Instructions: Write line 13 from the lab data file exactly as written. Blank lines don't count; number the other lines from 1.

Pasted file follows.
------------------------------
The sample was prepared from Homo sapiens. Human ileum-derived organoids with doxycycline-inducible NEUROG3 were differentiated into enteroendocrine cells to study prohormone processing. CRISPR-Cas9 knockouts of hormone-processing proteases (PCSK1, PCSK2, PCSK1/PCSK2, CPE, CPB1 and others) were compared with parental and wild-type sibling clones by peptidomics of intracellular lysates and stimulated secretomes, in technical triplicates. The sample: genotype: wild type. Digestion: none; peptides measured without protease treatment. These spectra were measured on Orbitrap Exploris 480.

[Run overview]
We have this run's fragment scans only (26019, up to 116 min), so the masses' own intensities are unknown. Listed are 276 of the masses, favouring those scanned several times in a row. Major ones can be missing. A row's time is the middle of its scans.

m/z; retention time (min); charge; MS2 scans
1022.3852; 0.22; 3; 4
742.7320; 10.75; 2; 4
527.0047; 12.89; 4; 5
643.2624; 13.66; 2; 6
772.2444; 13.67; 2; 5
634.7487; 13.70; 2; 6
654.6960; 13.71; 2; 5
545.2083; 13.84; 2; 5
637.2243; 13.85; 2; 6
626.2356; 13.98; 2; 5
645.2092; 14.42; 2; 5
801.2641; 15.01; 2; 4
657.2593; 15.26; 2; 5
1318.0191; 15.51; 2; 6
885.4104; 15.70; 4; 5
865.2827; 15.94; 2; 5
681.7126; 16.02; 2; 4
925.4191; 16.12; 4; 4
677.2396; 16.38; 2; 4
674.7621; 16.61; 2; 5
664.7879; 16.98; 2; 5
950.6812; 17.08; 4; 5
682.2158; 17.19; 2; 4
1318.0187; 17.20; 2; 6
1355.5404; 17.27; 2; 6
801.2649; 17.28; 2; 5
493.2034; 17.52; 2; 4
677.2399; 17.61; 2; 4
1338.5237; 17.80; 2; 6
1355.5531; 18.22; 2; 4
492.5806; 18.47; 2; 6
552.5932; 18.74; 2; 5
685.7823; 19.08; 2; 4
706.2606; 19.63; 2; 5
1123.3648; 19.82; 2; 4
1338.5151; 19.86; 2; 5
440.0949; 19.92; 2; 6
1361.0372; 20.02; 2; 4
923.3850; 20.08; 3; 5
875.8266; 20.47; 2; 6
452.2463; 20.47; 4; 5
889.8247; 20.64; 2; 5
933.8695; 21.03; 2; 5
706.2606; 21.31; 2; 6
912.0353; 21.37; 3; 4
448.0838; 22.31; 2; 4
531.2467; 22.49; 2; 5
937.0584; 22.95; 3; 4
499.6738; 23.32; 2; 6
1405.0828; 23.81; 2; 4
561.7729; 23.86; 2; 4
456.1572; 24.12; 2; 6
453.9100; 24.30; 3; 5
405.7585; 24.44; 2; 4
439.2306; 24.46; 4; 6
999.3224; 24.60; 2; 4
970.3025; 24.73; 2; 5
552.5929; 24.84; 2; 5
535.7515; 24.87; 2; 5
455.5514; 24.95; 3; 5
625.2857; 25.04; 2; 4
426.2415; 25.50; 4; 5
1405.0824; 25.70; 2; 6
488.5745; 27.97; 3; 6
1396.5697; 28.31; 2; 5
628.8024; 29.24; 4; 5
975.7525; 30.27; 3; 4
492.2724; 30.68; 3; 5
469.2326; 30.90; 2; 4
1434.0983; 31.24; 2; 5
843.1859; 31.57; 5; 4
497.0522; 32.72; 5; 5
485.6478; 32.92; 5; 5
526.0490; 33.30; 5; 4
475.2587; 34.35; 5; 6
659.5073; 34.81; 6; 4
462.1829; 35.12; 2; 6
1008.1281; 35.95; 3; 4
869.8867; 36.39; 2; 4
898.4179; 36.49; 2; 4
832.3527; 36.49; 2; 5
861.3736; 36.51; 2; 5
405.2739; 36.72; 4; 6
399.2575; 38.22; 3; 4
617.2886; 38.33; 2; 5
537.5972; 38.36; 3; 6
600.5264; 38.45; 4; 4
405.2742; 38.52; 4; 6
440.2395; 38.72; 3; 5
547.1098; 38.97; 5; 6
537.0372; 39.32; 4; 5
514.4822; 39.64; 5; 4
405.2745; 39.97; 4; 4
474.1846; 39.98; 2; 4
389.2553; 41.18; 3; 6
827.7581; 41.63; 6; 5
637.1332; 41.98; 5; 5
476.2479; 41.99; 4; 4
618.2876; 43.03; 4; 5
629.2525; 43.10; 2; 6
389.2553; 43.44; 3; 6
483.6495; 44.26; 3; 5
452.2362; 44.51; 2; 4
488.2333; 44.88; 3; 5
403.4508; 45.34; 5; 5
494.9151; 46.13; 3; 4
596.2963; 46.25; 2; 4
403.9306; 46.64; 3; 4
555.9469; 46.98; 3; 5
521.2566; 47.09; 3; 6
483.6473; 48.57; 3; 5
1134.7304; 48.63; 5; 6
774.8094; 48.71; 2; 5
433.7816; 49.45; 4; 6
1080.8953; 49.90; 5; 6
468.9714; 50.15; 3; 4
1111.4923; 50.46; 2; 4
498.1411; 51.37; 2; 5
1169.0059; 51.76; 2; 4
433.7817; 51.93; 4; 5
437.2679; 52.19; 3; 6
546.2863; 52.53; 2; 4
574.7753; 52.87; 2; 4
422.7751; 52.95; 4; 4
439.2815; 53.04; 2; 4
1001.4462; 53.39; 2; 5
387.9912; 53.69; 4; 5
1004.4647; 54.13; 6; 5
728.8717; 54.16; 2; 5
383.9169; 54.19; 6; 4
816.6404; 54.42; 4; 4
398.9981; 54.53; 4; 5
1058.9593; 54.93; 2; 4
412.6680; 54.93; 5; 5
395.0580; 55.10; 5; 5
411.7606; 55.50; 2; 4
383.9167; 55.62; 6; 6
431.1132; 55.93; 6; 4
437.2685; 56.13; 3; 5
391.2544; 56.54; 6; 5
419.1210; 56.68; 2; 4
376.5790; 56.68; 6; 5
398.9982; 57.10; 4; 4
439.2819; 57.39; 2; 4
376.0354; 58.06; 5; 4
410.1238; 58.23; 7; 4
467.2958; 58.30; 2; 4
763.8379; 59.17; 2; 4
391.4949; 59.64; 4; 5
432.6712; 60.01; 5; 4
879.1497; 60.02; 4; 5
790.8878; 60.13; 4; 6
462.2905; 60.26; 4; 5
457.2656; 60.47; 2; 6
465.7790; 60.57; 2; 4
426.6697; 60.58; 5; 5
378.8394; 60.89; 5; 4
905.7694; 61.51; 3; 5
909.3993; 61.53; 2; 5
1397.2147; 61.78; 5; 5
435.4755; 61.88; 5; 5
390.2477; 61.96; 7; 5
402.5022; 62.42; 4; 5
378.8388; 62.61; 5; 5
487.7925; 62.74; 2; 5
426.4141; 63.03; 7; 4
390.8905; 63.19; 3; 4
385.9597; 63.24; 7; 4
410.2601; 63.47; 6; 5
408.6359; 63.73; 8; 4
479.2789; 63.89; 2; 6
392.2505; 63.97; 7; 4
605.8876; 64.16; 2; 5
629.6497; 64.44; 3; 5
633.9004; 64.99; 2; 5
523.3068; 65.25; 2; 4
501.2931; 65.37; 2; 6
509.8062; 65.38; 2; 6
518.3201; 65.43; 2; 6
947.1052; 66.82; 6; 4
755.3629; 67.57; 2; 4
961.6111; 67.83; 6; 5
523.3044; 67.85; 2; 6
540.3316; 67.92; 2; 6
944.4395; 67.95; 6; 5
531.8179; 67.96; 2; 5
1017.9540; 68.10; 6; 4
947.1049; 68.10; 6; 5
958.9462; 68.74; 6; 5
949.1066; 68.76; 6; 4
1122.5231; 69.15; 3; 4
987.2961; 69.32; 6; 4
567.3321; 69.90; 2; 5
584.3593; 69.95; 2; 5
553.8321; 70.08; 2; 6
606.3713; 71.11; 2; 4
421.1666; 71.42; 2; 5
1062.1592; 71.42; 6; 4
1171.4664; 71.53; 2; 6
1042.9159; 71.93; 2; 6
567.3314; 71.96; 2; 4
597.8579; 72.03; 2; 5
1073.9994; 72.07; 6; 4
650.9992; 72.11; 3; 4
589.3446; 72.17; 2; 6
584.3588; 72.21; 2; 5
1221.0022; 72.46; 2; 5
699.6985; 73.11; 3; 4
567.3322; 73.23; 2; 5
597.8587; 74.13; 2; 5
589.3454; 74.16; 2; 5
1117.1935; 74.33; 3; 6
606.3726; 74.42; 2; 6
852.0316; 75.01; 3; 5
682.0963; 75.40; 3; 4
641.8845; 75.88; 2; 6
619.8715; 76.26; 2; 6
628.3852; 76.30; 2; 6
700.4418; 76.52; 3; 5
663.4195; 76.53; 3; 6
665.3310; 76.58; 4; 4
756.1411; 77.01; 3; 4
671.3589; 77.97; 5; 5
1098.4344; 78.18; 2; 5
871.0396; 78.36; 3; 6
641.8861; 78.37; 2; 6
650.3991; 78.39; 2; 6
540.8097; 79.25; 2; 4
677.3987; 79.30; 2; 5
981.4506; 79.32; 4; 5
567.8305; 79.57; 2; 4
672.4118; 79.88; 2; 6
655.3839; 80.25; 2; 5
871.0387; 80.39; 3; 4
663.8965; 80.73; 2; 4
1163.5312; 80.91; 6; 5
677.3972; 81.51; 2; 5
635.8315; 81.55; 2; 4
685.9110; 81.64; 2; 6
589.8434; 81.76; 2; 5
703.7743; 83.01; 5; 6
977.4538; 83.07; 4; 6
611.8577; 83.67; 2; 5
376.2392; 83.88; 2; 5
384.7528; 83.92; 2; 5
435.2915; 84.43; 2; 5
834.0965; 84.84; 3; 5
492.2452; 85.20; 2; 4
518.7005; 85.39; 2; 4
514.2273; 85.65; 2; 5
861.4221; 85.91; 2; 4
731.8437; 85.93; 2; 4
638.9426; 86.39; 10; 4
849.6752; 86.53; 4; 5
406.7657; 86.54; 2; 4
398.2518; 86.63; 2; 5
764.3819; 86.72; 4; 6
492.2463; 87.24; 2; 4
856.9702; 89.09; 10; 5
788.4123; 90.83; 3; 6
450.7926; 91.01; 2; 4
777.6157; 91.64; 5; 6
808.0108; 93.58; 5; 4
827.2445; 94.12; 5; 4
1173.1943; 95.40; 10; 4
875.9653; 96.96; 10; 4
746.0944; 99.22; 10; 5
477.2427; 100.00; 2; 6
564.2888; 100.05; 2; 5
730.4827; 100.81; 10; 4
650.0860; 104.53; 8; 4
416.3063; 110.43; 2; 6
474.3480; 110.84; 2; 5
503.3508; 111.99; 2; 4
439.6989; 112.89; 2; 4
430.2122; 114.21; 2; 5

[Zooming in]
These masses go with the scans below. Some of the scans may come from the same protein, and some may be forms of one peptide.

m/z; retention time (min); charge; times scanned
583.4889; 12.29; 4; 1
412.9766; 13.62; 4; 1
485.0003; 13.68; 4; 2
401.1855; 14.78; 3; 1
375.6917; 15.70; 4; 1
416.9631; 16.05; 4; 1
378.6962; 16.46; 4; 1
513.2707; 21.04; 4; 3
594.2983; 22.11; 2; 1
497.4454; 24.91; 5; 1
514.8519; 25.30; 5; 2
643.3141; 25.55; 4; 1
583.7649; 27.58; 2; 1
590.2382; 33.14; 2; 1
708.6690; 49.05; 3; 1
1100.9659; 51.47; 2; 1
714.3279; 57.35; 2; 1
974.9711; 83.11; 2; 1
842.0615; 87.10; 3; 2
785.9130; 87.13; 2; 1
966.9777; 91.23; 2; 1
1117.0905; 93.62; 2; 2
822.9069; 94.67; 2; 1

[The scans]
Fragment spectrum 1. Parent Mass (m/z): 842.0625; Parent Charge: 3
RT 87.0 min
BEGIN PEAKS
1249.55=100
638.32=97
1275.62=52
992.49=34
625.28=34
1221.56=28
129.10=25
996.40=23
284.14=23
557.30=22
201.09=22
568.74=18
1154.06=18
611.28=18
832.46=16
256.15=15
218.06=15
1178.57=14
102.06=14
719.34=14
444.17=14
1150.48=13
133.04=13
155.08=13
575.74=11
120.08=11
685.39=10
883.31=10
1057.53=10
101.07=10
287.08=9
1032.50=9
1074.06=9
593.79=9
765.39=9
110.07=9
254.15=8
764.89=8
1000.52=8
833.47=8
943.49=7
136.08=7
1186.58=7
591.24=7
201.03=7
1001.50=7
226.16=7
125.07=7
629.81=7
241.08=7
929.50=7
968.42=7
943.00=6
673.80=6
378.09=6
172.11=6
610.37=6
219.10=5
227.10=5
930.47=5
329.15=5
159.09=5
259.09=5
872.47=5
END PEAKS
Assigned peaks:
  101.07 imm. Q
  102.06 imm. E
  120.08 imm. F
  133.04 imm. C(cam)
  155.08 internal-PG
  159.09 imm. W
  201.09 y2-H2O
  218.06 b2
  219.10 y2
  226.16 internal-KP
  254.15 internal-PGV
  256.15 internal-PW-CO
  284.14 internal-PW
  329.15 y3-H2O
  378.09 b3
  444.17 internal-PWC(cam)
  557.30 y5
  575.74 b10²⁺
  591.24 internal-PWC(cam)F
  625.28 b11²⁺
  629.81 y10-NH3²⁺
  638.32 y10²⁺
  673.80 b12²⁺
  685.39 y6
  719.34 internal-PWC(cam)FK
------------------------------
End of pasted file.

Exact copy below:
637.2243; 13.85; 2; 6